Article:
can someone please help me with this

let g(x) be such that l g(x) l <= M for all x in [-1,1]

let h(x) = (x^2)g(x) if x is not equal to 0

= 0 if x is equal to 0

show that h(x) is diffrentiable at x = 0 and find h'(0)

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- Nov 21st 2009, 09:45 PMrphagooadvanced calc diffrential prob
can someone please help me with this

let g(x) be such that l g(x) l <= M for all x in [-1,1]

let h(x) = (x^2)g(x) if x is not equal to 0

= 0 if x is equal to 0

show that h(x) is diffrentiable at x = 0 and find h'(0) - Nov 21st 2009, 09:52 PMJose27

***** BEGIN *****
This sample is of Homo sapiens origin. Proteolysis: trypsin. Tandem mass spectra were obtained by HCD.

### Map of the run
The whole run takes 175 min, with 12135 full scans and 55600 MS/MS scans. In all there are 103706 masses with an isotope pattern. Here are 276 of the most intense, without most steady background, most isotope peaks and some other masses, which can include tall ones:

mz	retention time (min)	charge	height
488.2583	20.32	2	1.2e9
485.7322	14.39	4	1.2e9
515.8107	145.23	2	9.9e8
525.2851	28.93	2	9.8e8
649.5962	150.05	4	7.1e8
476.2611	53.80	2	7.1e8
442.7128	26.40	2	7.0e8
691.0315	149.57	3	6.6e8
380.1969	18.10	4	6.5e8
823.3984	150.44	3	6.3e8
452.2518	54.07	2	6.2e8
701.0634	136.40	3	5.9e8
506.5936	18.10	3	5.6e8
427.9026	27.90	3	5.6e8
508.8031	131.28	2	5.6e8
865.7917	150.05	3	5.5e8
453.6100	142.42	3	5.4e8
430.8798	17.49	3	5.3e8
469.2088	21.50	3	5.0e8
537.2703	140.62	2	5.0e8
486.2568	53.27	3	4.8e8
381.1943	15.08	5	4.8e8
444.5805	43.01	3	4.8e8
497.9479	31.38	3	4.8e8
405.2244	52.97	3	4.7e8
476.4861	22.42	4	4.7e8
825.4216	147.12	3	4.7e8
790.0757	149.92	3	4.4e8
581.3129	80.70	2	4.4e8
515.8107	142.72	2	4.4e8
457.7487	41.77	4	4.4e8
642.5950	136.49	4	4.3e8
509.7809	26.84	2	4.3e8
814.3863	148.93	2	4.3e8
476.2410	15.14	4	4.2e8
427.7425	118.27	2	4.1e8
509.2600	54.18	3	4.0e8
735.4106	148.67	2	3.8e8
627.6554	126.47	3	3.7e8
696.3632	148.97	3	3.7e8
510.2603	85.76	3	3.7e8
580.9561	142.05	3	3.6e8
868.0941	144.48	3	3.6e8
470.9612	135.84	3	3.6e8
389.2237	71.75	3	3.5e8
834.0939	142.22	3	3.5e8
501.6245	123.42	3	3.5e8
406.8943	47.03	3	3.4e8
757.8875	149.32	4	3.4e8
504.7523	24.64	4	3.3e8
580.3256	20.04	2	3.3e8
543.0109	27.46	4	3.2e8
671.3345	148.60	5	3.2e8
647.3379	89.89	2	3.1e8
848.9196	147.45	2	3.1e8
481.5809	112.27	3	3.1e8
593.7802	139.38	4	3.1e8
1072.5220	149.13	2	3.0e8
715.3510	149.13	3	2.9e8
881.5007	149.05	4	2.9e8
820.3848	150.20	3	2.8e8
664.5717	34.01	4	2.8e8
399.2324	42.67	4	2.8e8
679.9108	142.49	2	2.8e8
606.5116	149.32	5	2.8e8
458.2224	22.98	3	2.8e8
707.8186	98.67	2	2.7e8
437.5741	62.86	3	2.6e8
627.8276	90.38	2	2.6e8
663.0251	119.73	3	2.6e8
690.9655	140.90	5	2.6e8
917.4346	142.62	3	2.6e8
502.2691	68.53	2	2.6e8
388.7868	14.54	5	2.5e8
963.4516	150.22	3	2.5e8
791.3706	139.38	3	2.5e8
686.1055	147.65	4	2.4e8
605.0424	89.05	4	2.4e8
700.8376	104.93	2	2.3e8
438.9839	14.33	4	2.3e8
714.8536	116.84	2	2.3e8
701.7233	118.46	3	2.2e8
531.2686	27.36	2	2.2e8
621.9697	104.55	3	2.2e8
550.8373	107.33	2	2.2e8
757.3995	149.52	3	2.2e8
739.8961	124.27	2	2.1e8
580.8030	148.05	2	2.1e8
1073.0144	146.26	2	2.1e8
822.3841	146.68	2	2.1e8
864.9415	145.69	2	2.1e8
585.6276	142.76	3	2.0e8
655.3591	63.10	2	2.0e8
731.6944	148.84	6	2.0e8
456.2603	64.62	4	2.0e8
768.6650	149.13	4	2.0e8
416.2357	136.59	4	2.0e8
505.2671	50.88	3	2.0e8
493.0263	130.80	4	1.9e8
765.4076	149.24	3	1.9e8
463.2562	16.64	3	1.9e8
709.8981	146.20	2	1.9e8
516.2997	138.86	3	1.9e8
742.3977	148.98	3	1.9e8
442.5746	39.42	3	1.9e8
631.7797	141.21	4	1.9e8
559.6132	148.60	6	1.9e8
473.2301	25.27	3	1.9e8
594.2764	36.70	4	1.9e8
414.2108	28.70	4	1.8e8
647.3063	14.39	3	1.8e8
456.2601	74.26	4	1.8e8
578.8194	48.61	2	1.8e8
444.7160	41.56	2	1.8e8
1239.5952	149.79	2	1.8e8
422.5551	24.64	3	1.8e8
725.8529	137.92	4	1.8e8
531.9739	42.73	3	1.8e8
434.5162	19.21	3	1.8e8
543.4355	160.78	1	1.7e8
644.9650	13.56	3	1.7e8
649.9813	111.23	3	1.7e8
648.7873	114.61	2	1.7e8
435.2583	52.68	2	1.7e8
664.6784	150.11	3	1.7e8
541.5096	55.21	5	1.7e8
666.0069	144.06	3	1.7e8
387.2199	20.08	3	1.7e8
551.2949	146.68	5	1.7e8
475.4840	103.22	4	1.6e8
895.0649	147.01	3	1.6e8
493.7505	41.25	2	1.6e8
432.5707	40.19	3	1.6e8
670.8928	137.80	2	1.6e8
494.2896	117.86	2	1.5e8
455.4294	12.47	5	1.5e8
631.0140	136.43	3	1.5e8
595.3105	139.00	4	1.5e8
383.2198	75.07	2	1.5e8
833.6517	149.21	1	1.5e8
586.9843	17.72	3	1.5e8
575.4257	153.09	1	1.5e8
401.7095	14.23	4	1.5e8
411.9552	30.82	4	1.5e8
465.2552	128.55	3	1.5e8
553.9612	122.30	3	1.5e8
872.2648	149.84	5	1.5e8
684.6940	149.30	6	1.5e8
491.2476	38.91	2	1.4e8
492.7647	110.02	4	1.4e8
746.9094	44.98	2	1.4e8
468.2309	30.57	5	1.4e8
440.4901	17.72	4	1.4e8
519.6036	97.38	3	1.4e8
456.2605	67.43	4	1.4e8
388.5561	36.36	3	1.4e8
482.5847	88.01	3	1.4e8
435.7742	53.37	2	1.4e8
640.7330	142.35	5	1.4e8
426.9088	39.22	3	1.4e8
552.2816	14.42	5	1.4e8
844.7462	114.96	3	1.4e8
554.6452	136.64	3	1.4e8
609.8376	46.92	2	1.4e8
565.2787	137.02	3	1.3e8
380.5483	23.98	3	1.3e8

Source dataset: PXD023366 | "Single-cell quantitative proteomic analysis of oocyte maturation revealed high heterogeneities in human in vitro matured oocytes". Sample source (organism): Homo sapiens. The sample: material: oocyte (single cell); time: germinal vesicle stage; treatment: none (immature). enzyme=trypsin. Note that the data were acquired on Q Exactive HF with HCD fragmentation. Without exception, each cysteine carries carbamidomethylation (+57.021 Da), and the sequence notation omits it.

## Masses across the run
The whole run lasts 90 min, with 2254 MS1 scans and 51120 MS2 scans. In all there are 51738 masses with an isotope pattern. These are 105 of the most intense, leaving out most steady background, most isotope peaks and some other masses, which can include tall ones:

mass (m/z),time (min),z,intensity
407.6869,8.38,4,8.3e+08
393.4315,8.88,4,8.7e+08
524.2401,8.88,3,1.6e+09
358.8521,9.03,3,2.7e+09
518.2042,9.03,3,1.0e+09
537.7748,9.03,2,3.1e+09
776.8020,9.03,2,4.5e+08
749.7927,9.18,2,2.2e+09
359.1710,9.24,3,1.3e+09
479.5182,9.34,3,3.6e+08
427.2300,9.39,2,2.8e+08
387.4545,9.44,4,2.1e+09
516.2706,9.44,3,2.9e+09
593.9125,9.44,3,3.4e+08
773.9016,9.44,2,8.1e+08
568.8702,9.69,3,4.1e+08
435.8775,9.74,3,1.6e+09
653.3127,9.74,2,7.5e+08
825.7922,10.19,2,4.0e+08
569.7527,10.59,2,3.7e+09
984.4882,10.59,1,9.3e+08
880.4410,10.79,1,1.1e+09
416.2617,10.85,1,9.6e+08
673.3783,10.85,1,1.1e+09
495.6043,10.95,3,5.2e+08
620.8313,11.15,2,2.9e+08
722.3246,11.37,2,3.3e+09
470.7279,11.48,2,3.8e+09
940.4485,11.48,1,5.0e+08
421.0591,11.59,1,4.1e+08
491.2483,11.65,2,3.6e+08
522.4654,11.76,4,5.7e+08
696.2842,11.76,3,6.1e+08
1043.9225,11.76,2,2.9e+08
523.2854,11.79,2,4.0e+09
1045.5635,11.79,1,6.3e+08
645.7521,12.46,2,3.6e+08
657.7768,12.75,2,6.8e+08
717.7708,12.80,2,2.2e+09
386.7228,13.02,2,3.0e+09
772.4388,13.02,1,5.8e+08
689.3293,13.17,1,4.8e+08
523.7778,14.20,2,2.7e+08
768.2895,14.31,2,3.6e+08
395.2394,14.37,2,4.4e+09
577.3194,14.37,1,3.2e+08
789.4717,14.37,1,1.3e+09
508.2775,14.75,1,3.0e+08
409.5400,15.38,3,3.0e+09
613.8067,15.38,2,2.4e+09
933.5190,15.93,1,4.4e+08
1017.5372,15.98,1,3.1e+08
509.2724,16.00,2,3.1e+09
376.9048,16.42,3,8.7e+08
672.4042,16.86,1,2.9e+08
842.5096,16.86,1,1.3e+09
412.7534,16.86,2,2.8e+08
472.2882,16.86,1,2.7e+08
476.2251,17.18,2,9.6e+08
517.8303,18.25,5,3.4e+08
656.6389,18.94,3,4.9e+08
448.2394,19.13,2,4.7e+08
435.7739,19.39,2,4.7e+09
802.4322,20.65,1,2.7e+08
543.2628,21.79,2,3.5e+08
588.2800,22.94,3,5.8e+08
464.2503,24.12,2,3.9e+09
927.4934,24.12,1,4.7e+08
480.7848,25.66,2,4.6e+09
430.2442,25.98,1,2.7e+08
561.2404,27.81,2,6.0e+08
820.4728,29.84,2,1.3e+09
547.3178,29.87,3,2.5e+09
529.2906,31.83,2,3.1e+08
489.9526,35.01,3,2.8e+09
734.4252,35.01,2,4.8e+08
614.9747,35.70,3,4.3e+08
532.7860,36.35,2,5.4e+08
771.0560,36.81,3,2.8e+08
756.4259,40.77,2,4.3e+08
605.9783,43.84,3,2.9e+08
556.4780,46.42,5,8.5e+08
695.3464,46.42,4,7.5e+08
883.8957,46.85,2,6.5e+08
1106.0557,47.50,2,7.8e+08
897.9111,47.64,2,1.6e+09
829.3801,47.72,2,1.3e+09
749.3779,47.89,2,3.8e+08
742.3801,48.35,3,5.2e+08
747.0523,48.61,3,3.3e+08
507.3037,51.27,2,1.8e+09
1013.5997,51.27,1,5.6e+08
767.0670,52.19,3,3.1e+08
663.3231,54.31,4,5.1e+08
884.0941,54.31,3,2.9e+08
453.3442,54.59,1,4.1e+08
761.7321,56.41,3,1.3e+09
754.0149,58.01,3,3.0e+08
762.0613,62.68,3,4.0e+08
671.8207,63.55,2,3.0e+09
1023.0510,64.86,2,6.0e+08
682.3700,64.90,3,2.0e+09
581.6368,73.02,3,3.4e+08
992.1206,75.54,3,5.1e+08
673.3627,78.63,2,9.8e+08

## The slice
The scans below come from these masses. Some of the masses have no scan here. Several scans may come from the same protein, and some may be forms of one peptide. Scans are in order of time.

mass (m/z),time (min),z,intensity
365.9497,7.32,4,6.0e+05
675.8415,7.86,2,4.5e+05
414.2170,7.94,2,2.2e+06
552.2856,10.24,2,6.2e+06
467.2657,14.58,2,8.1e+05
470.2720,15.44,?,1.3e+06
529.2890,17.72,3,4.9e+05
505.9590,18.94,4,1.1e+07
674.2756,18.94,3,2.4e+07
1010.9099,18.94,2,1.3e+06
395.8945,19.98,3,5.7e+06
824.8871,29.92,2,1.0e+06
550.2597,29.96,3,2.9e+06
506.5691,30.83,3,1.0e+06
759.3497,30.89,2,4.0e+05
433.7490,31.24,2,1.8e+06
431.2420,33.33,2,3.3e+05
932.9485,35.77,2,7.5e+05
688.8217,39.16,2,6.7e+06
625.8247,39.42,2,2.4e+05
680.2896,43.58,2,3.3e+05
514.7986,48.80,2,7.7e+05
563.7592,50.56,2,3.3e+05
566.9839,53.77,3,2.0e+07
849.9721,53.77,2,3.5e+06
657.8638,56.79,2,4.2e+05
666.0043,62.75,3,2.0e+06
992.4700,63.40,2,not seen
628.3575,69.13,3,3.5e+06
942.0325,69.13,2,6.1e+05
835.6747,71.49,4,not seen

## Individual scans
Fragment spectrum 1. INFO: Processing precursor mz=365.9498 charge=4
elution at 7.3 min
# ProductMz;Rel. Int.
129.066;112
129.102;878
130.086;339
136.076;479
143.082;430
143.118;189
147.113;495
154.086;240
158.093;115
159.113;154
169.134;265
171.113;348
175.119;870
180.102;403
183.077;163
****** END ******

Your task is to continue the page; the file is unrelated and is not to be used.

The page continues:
$\displaystyle 0 \leq \vert \frac{h(x)}{x} \vert = \vert xg(x) \vert \leq M\vert x \vert$ so taking $\displaystyle x\rightarrow 0$ we have $\displaystyle h'(0)=0$

- Nov 21st 2009, 10:02 PMrphagoo
can u break down a little more please

- Nov 21st 2009, 10:17 PMJose27
Remember that $\displaystyle h'(0)= \lim_{x\rightarrow 0} \frac{h(x)-h(0)}{x-0} =\lim_{x\rightarrow 0} \frac{h(x)}{x}$ and to evaluate the limit we use the squeeze theorem.

- Nov 21st 2009, 10:27 PMrphagoo
thanks so much